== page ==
Wff rv v ' aa . a ' v mm. .. ' . a. .. t . '. a m m . m saawssaa s. m, - i , i t : - - - ti j- 1 - . ' . " - - ttfBLI3HED (wttiatr) St ALLMAND UTUESbA, JULY 23,' i805. ifr. 449. raox the Virmosj journal MR. ELLIOT, ' v ' - 'TO HIS CONSTITUENTS , i v;;- : Lettvhh A ; '' i THE constitution of .the, United Stales Js the most "illustrious monument of human wisdom that has existed in any age or nation It combines energy with liberty ; the great desideratum of the most celebrated states linen . of ancient and modern times.' The provision oi the constitution twhich renders attainable such amendments as time and ex perience may require, is one Of its most esti mable characteristics Dut an instrument so fiacred should be touched with a gentle hand. It U time for every .theorist;' aqd few have been more ardent theorists than myself to sacrifice the visions of his, imagination .upon the altar ofnationat union V : Many of the jjreatmt and best men in Vir g!nU were opposed to the adoption of th ; Constitution Could this circumstance' be considered as a reproach," it would not be ap plicable to Virginia alone ; it was the case in ' large majority of the states. . Opposition generally speaking, proceeded from the best tof motivss, from an attachment to liberty, and from a fear, that Were ilie constitution adopted, " liberty wouldhebut name to a dorn the short historic pare of the halcyon days of A ill erica.' But there "were peculiar features in the constitution which rendered it peculiarly obnqxioui to Virginia The states were to be equally represented in the Seiute, an. important brarich of the government, a two edjed sword, pUced in the avenue to the overeijjatie of the individual slates, and Checking equally th President and the re presentatives of the psopls, shoulJ th;y attempt td exceed their comtilutioiial limits. Many of the greatest men of Virginia thought radically wroag that, the adall state of RhoJc-Islan J should have an equal , "voice in the Senate With tlte largest state t and as that idea still prevails in Virginiaand that state piuesscs a threat aiij increasing influence over the snnill states, it is reasona ble to conclude that those who think the con stitution wrong will endeavour1 td make it ttht, as soon as trie obtain the power. Nothing else can be expected so long as ' man is man." Although jealousy has been considered by many as a republican virtue of the ftrit order, we ought not, however, to indulge a groundless je'Mdusy ; nor ought we to aoejss any portion of the union of a design to change the constitution, without unqties lionable evidence. Upon tHis subject my Blind h3s been perfectly convinced, and ( always express with ttue republican free dom, opinions of correctness, df which I feci ' perfect conviction. ' The sentirrients of the Celebrated Patrick Henry, of Edmund Randolph of .Mason, and many otherdiHtinuishd Virginians, re pecting the constitution, are on record, and the record cannot be obliterated; The equa lity of suffrage In the Scnattf was a promi nent objection. The mmd even of the great Washington hirbourcd a strji,j prepostcs sioit in favor of the largi states. 1 have been toli by a Venerable member of the conven tion which funned the constitution, that Washington was decidedly of opinion that the smill states took too high ground, - and that nothingbut the indispensable necessity of forming a constitution previously to thd dissolutisn of the convention, induced him to support what he considered as too great a concession on th ' part of the Urge states. .Various publications oft recent date, under the signature of the veHernble patriot, iui.' tnund Pendleton, Inculcated the propriety of . severs! Important alterations of the constitu tiont tod there Is every reason to believe that those publications were correct indica tions of the getvetaj sentlmenti of Virginia, Ilr. Eppes, a member of Congress from that lUte, m the address to his constituents, in consequence of which bt obtained bis elec tion, announcc4 his determination to advo cate several very important alterations of tha constitution, one of which should have for Its abject the reduction of lime for which' the Se niton ere elected, and also, if my recollec tion be Correct, to' render them liable to be rtcslled by Ibe state legislatures. Mr. Drtc tenridge, a native of Virginia, and a distin guished member of the Senate, declared in the debate epon the late amendment that no thing could be more aristocratic in his f pin Ion, thsn the election of the Senators for sit years but that be wished not to conned an alteration of the constitution In that respect, with the amendment' then under considers tlon. Another V' member of the Senate declared In my pretence, tint rrothing could be clearer than that it Is totally wrong to fcste a Se nrte at ill in a ttpublican Rovem mem. It imi ttrifsLiCAiM, of other states as well as Virginia have declared to me that eery Important amendments oMre constitu fi1n must and will take place in a few years. One member from Virginia In the presence f several members ef both pnlitieal psrtici, teM me, that the time for which the Sena too are elected roul be reduced to two years that this ilttrstion would uott te agl--HUd that it ttedd be tut by vib'cb la try the republicans ) atld that no member ' could be consiuered as a true republican who sttotua oppose iu i nave ascertained mat a very great proportion of republicans in Con gress are of dpinidn that tha constitution is , too aristocratic', that the small states possess , Joo great Weightr that the judiciary is by far too tiide pendent, arid.hat the following ' alter-' Rations of the constitution piust be made, as sdon as the public niind ban be prepared for them.' ' , - '' ;''. ''.. ,' ' ":. A ; I . Td Wddce thte time for which the Sena- tbrs are elected to two years. ' 'I his would soon fender. the senators from the small slates the mere toolsof the large states, and would lead to the total destruction of the senate. , - v 2 To carry the election of President td i the people at large. This would destroy all the remaining Weight of the small states, as statesj in the lection of Pre s Went. . The height of Vermont relative to Pennsylvania, in thatelection, is nt?w in the ratio of 60 to ; ip it would then be only as 4 to. 18: . - SiThat the judges shall be appointed for a few years only. Qonlment is here unne cessan . ;'''.' r Possibly there may be rib jiist grohnd for my alarm upon this subject, but although I may be too credulous I am certainly sincere in my fears. Should no attempt be made to alter the constitution, I shall be Willing to be .considered, not only as a weak alarmist but a vhionary politician M ich is said of a plot td divide1 the itniori It W imputed Chiefly to the federalists, but at tempts have not beeu wanting to implicate the northern republicans. I have expressed im'self in favor of a union of the people in the northern states in general sentiment, for the purpose of securing to us our dde Weight in the councils of the nation, and for preser iin "instead of destroying the constitution but I wjh that union to take place upon re publican principles, and no other ; upon the" genuine principles of the conitituiion alone; Were the northern states as well united as the southern, we should not be so unreasona ble as to deire ni tre than our due degree of political weight, and that the southern states would be Willing to allow Us, for they must ;.dreid a dissolution of the union equally with ourselves. No person in the United States can more ardently desire the preservation of the uti'ort than myself. I .shall always be ' prepared to spill the last drop of my blood in Its support I believe the only wav to pre- , serve the Union is to preserve the tonstitu tidn. May Both be preserved I May the Constitution and the union be perpetual I These are the sentiments of a Vermont re publican, who without aspiring to-pre-emi-' nence will never consider himself inferior to the republicans of Virginia. My little farni ol fourteen acres is cultivated by the labour ofmrown hands; my brethren of the south possesses hundreds of slaves scattered ore? thousands of acres. Speculatively the Vir ginian may be a better republican than I am j but his republicanism is certainly not quite ad practical as mine ' James ellIot 1 P. S, Since writing the above letter some tf the alterations of the constitution which I had ventured to predict, have beert moved in Congress by Mr. Randolph, of Virginia, and Mr. Nicholson, of Maryland, and are made the order of the day for the first day of next cssion. I am also possessed of evidence to prove that some of Mr. Randolph's most a ble supporters In congress have boldly avow - td their boslilitjr to the constitution in all in essential parti. It is possible thai my atarmu'pontbU lute jeet my be a tain one. I hbpe that it Is so. lint in thtaltcrnate triumphs of the two great parties in our country, 1 have seen moogh to convince me that party spirit is Capable of every pecie of delusion and tioletice, in the support of favbrite measures and I sin cerely believe that we are in danger of wit nesting a political tempest, fraught with ru intolhe righs oftbe small states. It is known to every member of congress from the northern states, that the majority of Vlr ginia statesmen,' entertain opinions, in re ference not only to constitution! principles; but to the great interest of commerce which re at varience with the aeniimthts of men of all panics of this quarter of the union.. In these opinions our Virginia brethren are honest. They have sketched for themselves the system which they think would best pro mote the prosperity and glory of the union, and they will support that sy.tem with ener ry Our owndeclaimere v. ho resort to the farewell address ol the great Washington, for denunciations against those who mhrf pftitnt the opinions and alms of other dis tricts," act unjustly in aniifing 0ose who ryrrtent tomtUj the semlmrnti and views 'iHitic!int In other qu'arieri. I have made this torrtct presentation under the strong est impressions of dmj. And jeatot'n I m nf Virginia, I will support, is an Indivl dtf il a Virginia candidate for the oflice of I'rtslilent, o long as lhat state shall picnnt toogrvirwthe man, qualified above all o thers, (or that station. As the present presi dent will probably decline athlnlcfrctlon. t im tj. n3uccdtobcIitve that Mr. MadiiXn ami Mr. Randollh will be candidates for the next presi dency. In that event the ptople of the nor thern aid middle states will consult their own ifiterestj and that of the union, by support ing Mr Madison. Attached to the constitu tion fnnjits infancy, his administration would be guided by. it prihcipleaWand it ia to be,' hoped that the Chariot of the suh Witt never be committed to the guidance of a se cond PbaktonI In other wordsit is hoped ihatgenius.aad eloquence, combined with habits of cool reflection arid profound inves ti). ation, will ever be considered as forming superior pretensions to the presidency, to genius and eloquence alone. ; v J. ELLIOT Letter IX t- : : .' . '.That part of the conflitution of the Uni ed Slates which allows to the people ol the f"ut hern fUtes, a reprefentation in cpngrefs and in ihe election of the prefix dent, oi" their (laves, (for it is not a re- prs-fentation of Hayes) is the only part of that tnttrumcnt winch 1 conliner as ma terially objectionable ; and I (hall hot be detctrsd from an exprelfion of my fenti ment upon the fubjeft by the fool i In out. cry about an imaginary dillolution of the Union. 1 have often fatd that I with not to fee the fubjecTt again agitated, in the form of an amendment, to' the confli tution. Every one knows it mud be un availing. But it may (till be ufeful that the operation of that part of the con it i ttition (hould be better underftood by the people than it had been hitherto.1 Infor mation can do no harm in a republican govern tieut j the more the people know, .the greater the; probability uf pielerving the cotiftimtioB. It ii certainly trhe that the) rich plan, ter in he foil thorn flstcs who pulhlffS jo fl jves; has tbtNy-int times the political weight in our national government than is punVfed by the farmer 01 merchant of New-Eirgland. - He does not direclly give fo man votet, but the flatcs is alldwed thfeifl, and as one of the conflituenis of the rcprefcntaMve and elector of the dif tricl, he pofT.ff.-s" all that conlcquence. At the lime time he contributes much lei's tllanhis proportion to the fuppdrt of goveninvmtf for th: labouitng (laves con. Iiime.nothirigof confequence upon which' a duty is patJ t-ind what the mater, does cdntrilute is eatneJ for him by the laiour of (lives, while the fanner and every man of bu fine ft in the northern and middle flatet pays his taxes with the fweat of his own brow. It will be (aid that compaiifdm of. this kind are invidU ous. It ii false. -Truth and corrcit irt fdrmaiidn fa far- from meriting that Character, aire always honourable and iifeful. , VViih very conGderabte labour I have made forae calculations updn this fubjetf.'to which I flia!l receive the thanks of every honeH man in the diflricti and which will certainly give rife 10 ri fled ons of a mod interesting nature. Whole ntimber of persona r in the United States in 1799 : 3,893,635 Deduct slaves, 694,389 Thttefifth of slate litest) TrVee fifths of the slarei 3,195,353 416,368 Whole No. represented 3,615,993 Giving 106 reprefenutivti and a traction of 18.923 fiat by the lofs of fractional pans of ihe ratio of reprefentation In the apportionment of the fcveral ftatei, tha actual numbers wai only 106. Of 5j,28o fiivet, the Hate of Mart lind, Virginia, Kentuckey,North.Caroll na, South Carolina, and Georgia, con tained 645,023 three fifths of which num. ber it 387,011 which divided by 33,00s) (and not calculating fractional loffin the appoitionment to the flate which would tint In this cafe amount -to one member) gives as ihr flave reprefentation of the louthern (tales agrreably to the ctnfus, e lfn members and a frsQion of whole number of perfans in the Uni ted States in 1800, exclufive of TennclTce, Ohio, and the rcfiltorles, 3,149,308 Slattu Total, Tennessee 13,314 IC3.60J Ohio 43,365 Indiana 133 5,641 Mississippi '3,489 , 8,839 17,208 In other states 875,325 Deduct in India- 105,438 165,438 5,305,66$ Tot.lav.892,433 ns!tMi isissippi deduct in Iml. unrepresented 1 4,49 1 & Mis. 3.624 , - 835,603 deduct Slav. 5,391,175 881,809 ' ' 4,403,368 ; ry ... 4,935,646 .Giving 149 reprefentatives and a trac tion of 18,640. But by the lots of the ' fractional parts, fjtc. the number ia on ly .14a; 'V I ' ,f. By the fecpnd cenlusi of8S,8o9 flaver the fame flates contain 837.9, "threw fifths is 4?9,74, giving 15 reprefcntalivel : and a fraction of 4, 7 94- s 1 fhilHivtde the United States into the. three great naiural divifions of northern, middle and fduthern flates. , The northern receive no advantage, the biddle but a trifle, if any and the fob t hern a very important advantage, from the reprefenta tion for (laves. The following table exhibits the r?e creafe of (laves in the northern and middle, and their increaffc in'lhe fouthcrn ltatesj for ten years. . New-Hampfhire, MaflachufettSi R." I (land, Connecticut and Vermont coni . tained in 1 796 Tot aK 1,(509,522 ; HaveeV 3,886. "In 1806, total 1,233,01 1 j flavea l339- New-York, New.jeffey, Penn (ylvania and Delaware, in 1793, total 017,726 vfiavs4537fv in 1800, total 1.464,017 ; (laves. 40,84. Maryland, -Virginia, Kcntuckey North-Carolina, South-Carolina and Georgia, in 1790, to tal 1,866,387 ; (laves 64,923. In 1800, total 2,437,231-; djves 832,992 The (laves in the northern flates have decreafed froiiv3,886 to 1,329, almoft in the ratid of 2 and 3: In ihe middle flates from 4$, ? 71 to 40,894 in that of nearly oneninth. ncreafe in the. fouthefn frdm 46,033 to 832,992, neatly one ihird of the origi nal r umbcr,. or in the ratio of 3210645, Rhode-Illsnd has decreafed from 948 to . 38 Connecticut from 2,7640951, Newa York nearly llationary. Pennfylvania and Delaware have decreafed a little, and Maryland made a fmall increafe. Virgi nia has ihcrelfed in the ratio of 34510 292" Kentiickey in that of 4010 12. North Carolina in ihat of 133 to too. South Carolina in that of 14610 107. Georgia, his doubled. her number. The lacreafe gives 4 members of 'Congref and as ma, ny clecloiaof FieGdent to the southern (tales. The increafe of ihe whole number of perfons reprefented has been as 49 to 3$, that of (laves for which their matters are reprefented aft 53 to 4! ; 'that of free men as 4 to 31. Let us calculate upon the fame ratio for ten years to come.. In-i creafe the number of peifons reprefented from 49 to 65 ; (laves from 53 to 68 free men from 44 to 6o, round numbers ; there will be in ten years more than 10 reprefentatives for Oaves. But if we cal culate as we may with probability, upon a much larger increafe upon the creation of the new dates in Louifianl, and the importation and propagation of (laves in that country, $1130 or 40 years there will be between 30 and 40 reprcfentative in congrefs for Oaves and as many tlc&ots of prefident. But another my gloomy part 6f thd picture remains id be unfolded. . In the lafl ten years the whV.e num. ber of perfons in the northern or eaflern Haiti has increafeJ onl in the . proporJ . lion of il to id, in the middle ai 14 it ' ' 10, in the fouthern neatly as 24 to 18. Free people in the eaflern as 12 to 104 (lives in the fouthern as 83 to 64 Free people In the fouthern Hates trooi 1,221,364 to 1,604,230. Free propl6 . in the caltern flates In ihe ratio of one fifth onhr of the original number ihofd in the fouthern flates in that of nearly dne third ; flares about Jn the fame proportion. v Dy the laft cenfus the number of free? perfons in the northern flates wai 1,131, 672 and in the fouthern 1,604,239- Ily the fortrier cenfus the number of free perfons in the northern Hates was 1,006,636, and in the fouthern 1,221, 364 How are the people In thtfe dif tercnt quarters of the union relatively reprefented) By. the fitd ctnfus er mot had two membeif, New.Himp (hire 4, Malaihufetts 14, Hhodc-lll-and 2, Connecticut f 28 membvi Maryland 7, Virginia,' 19,. Kentucky-2, North Carolina 10, Souih.Carolina 6, Georgia 8 46 members. 1,00,63 citilcns In. the northern flates had 29 repreieniatlvei. Without alleging any fractions of the ratio of rrprtfentaiiort . in the appointment to the fevrra! Hates and making no allowance for flavri, the northern Hates would have ieen cntl. (ted by the cenfus of 1790 ta 30 repre. fenratives and a fraction nf IC.636, the . fjuibcm to 37 ool; with the trilirg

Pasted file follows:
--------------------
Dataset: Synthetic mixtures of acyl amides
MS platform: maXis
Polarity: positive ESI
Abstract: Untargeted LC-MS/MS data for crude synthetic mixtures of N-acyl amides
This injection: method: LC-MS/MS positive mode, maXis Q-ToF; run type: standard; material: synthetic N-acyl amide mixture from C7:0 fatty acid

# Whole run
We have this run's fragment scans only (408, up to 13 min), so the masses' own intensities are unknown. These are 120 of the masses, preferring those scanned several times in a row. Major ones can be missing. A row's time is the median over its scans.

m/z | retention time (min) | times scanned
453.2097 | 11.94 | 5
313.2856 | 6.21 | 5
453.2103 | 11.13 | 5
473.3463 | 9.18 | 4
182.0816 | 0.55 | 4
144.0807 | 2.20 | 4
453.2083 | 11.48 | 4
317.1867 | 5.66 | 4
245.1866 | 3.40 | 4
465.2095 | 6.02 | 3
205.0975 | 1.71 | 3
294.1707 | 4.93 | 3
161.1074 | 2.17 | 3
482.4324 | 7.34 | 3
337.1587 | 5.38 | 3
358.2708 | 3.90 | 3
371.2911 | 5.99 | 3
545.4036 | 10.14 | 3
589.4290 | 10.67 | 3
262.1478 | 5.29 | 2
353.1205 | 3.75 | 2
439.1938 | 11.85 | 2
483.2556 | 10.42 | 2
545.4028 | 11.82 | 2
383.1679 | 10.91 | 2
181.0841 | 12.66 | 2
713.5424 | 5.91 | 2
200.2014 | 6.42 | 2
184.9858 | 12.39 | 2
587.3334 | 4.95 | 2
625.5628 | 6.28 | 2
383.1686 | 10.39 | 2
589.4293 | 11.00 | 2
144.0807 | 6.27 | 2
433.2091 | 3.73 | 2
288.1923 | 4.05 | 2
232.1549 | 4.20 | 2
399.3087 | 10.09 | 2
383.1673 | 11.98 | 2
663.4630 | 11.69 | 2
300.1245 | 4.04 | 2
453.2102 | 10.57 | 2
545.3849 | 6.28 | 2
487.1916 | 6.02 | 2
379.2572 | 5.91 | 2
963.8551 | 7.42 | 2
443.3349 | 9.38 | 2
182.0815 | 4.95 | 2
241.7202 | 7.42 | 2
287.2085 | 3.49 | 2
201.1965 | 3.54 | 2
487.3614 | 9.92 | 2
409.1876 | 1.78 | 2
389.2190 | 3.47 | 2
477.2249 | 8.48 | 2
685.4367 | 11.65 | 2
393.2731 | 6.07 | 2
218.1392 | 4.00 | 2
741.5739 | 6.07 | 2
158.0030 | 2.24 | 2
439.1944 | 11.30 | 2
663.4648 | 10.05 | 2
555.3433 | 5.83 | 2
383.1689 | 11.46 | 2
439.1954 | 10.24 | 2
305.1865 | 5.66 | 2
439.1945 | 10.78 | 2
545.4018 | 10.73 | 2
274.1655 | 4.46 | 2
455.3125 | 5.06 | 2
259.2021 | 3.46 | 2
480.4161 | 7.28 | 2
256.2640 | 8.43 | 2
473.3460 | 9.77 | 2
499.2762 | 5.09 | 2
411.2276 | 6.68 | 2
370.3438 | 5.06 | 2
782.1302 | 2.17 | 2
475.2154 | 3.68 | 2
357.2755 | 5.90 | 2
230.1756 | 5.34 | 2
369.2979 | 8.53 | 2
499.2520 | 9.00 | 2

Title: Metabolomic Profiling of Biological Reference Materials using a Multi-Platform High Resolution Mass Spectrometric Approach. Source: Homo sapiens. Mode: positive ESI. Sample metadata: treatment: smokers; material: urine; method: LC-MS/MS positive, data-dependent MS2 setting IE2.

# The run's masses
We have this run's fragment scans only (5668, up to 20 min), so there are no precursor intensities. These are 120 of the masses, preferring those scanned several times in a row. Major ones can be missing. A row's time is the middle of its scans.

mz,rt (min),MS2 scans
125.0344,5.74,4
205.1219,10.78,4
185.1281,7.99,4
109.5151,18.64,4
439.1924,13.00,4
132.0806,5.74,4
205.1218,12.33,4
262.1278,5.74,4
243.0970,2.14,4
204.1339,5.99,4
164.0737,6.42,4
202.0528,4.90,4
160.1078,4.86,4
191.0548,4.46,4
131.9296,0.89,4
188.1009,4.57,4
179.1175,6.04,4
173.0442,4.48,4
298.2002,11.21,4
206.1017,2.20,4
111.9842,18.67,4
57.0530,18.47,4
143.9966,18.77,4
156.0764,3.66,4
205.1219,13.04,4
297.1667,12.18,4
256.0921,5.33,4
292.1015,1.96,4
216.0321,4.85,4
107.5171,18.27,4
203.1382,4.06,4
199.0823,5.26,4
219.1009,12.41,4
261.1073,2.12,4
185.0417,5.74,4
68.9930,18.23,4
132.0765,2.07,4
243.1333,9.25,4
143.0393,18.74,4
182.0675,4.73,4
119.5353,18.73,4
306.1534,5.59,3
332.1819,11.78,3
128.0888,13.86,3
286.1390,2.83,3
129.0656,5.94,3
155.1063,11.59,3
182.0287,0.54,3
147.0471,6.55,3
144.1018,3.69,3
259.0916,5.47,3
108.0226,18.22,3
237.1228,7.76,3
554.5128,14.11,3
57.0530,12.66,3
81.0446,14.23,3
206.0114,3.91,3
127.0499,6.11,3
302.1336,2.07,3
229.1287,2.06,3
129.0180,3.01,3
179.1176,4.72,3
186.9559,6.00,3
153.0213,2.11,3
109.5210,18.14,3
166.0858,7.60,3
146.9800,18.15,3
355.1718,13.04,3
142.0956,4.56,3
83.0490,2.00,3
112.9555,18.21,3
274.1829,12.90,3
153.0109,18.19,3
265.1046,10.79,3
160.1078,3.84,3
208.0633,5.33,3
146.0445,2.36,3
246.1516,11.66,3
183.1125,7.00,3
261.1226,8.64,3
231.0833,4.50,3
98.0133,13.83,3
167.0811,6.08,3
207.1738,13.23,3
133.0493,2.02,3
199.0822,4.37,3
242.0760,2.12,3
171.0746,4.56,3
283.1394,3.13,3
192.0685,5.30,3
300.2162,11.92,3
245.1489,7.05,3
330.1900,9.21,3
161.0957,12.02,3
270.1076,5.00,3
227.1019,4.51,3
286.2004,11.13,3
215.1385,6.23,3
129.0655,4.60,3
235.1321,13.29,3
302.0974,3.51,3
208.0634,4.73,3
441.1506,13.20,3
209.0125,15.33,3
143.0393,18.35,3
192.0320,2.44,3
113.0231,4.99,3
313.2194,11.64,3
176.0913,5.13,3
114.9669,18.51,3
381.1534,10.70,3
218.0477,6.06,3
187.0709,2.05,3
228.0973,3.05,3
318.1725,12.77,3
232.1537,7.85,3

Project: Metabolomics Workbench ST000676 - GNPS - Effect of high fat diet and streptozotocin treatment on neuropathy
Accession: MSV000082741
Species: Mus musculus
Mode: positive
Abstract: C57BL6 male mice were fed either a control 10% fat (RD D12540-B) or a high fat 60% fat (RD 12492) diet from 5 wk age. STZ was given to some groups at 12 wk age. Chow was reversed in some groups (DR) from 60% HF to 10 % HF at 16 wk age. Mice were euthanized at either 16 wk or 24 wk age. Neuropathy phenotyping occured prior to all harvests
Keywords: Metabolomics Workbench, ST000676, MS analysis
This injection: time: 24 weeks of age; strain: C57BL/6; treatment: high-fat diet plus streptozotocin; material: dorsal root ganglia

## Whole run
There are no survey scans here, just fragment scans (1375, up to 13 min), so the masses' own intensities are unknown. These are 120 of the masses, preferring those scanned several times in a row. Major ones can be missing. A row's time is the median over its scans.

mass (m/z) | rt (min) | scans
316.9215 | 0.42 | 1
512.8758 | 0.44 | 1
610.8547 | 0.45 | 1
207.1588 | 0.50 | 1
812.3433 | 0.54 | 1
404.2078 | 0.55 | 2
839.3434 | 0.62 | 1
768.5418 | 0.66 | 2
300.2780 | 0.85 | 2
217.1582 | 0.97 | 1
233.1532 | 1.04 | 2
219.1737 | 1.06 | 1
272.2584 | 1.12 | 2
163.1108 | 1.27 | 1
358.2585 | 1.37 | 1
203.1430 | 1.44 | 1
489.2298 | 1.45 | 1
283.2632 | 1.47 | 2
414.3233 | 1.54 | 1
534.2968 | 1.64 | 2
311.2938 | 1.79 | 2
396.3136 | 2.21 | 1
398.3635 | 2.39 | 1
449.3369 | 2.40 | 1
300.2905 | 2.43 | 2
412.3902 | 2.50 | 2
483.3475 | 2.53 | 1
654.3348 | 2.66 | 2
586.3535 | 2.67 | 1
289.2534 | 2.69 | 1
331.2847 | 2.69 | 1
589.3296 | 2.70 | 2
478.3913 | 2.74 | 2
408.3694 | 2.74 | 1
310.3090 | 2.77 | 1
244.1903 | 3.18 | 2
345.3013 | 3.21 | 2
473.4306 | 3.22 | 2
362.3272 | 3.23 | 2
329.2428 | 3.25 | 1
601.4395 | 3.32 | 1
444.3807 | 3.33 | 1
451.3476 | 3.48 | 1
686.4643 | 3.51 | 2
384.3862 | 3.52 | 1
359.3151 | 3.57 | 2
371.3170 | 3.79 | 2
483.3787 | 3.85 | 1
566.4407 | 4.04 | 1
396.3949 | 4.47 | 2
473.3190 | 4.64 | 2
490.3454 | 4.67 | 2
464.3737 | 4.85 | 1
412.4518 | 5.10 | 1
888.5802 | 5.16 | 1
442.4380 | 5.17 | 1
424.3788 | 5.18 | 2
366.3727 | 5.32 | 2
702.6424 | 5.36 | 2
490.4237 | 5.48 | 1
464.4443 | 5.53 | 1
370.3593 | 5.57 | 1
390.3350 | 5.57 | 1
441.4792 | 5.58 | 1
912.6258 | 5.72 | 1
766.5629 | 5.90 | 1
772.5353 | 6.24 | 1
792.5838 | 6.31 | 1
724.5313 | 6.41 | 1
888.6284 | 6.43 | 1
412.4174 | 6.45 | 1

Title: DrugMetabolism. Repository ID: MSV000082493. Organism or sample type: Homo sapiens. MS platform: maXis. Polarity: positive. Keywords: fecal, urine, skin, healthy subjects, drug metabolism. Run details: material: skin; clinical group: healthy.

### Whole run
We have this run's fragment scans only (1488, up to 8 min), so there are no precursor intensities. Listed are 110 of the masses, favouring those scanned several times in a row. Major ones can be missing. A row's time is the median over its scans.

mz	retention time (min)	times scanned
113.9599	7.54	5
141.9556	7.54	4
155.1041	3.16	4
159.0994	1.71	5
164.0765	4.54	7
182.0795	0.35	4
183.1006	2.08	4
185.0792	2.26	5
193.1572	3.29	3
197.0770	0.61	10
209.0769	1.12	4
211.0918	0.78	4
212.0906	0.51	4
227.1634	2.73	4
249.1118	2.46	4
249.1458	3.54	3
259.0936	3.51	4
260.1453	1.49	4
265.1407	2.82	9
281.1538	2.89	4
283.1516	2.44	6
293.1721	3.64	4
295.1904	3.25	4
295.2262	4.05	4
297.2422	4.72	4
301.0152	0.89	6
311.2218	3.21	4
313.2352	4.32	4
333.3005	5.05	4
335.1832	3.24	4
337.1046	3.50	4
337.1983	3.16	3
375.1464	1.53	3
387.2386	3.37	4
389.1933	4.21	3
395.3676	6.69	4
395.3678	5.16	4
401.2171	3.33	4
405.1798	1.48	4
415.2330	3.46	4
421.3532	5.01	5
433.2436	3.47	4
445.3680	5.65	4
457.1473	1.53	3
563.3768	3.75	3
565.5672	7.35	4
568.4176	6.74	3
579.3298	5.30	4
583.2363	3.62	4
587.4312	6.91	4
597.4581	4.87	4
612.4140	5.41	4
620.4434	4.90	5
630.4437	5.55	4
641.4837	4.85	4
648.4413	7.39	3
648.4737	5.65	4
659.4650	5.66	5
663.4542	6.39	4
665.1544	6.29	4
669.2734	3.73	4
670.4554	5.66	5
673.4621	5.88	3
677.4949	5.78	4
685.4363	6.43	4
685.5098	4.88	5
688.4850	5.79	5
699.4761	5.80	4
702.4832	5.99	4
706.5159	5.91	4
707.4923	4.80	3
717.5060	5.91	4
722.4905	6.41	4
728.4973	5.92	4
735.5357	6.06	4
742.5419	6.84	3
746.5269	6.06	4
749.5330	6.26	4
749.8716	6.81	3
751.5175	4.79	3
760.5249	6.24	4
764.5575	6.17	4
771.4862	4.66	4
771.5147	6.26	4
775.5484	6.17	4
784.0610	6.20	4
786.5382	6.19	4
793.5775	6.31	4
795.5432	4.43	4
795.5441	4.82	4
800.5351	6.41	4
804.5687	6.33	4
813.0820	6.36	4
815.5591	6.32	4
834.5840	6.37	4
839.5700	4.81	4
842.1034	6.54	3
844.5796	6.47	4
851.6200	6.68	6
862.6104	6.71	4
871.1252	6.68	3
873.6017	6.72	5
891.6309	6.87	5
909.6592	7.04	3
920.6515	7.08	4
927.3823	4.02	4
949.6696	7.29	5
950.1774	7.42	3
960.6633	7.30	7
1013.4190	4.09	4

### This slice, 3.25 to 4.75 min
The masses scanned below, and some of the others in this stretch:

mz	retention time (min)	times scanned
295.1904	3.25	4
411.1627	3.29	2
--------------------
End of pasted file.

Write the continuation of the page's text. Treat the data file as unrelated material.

Page Text

This is the computer-generated OCR text representation of this newspaper page. It may be empty, if no text could be automatically recognized. This data is also available in Plain Text and XML formats.

Return to page view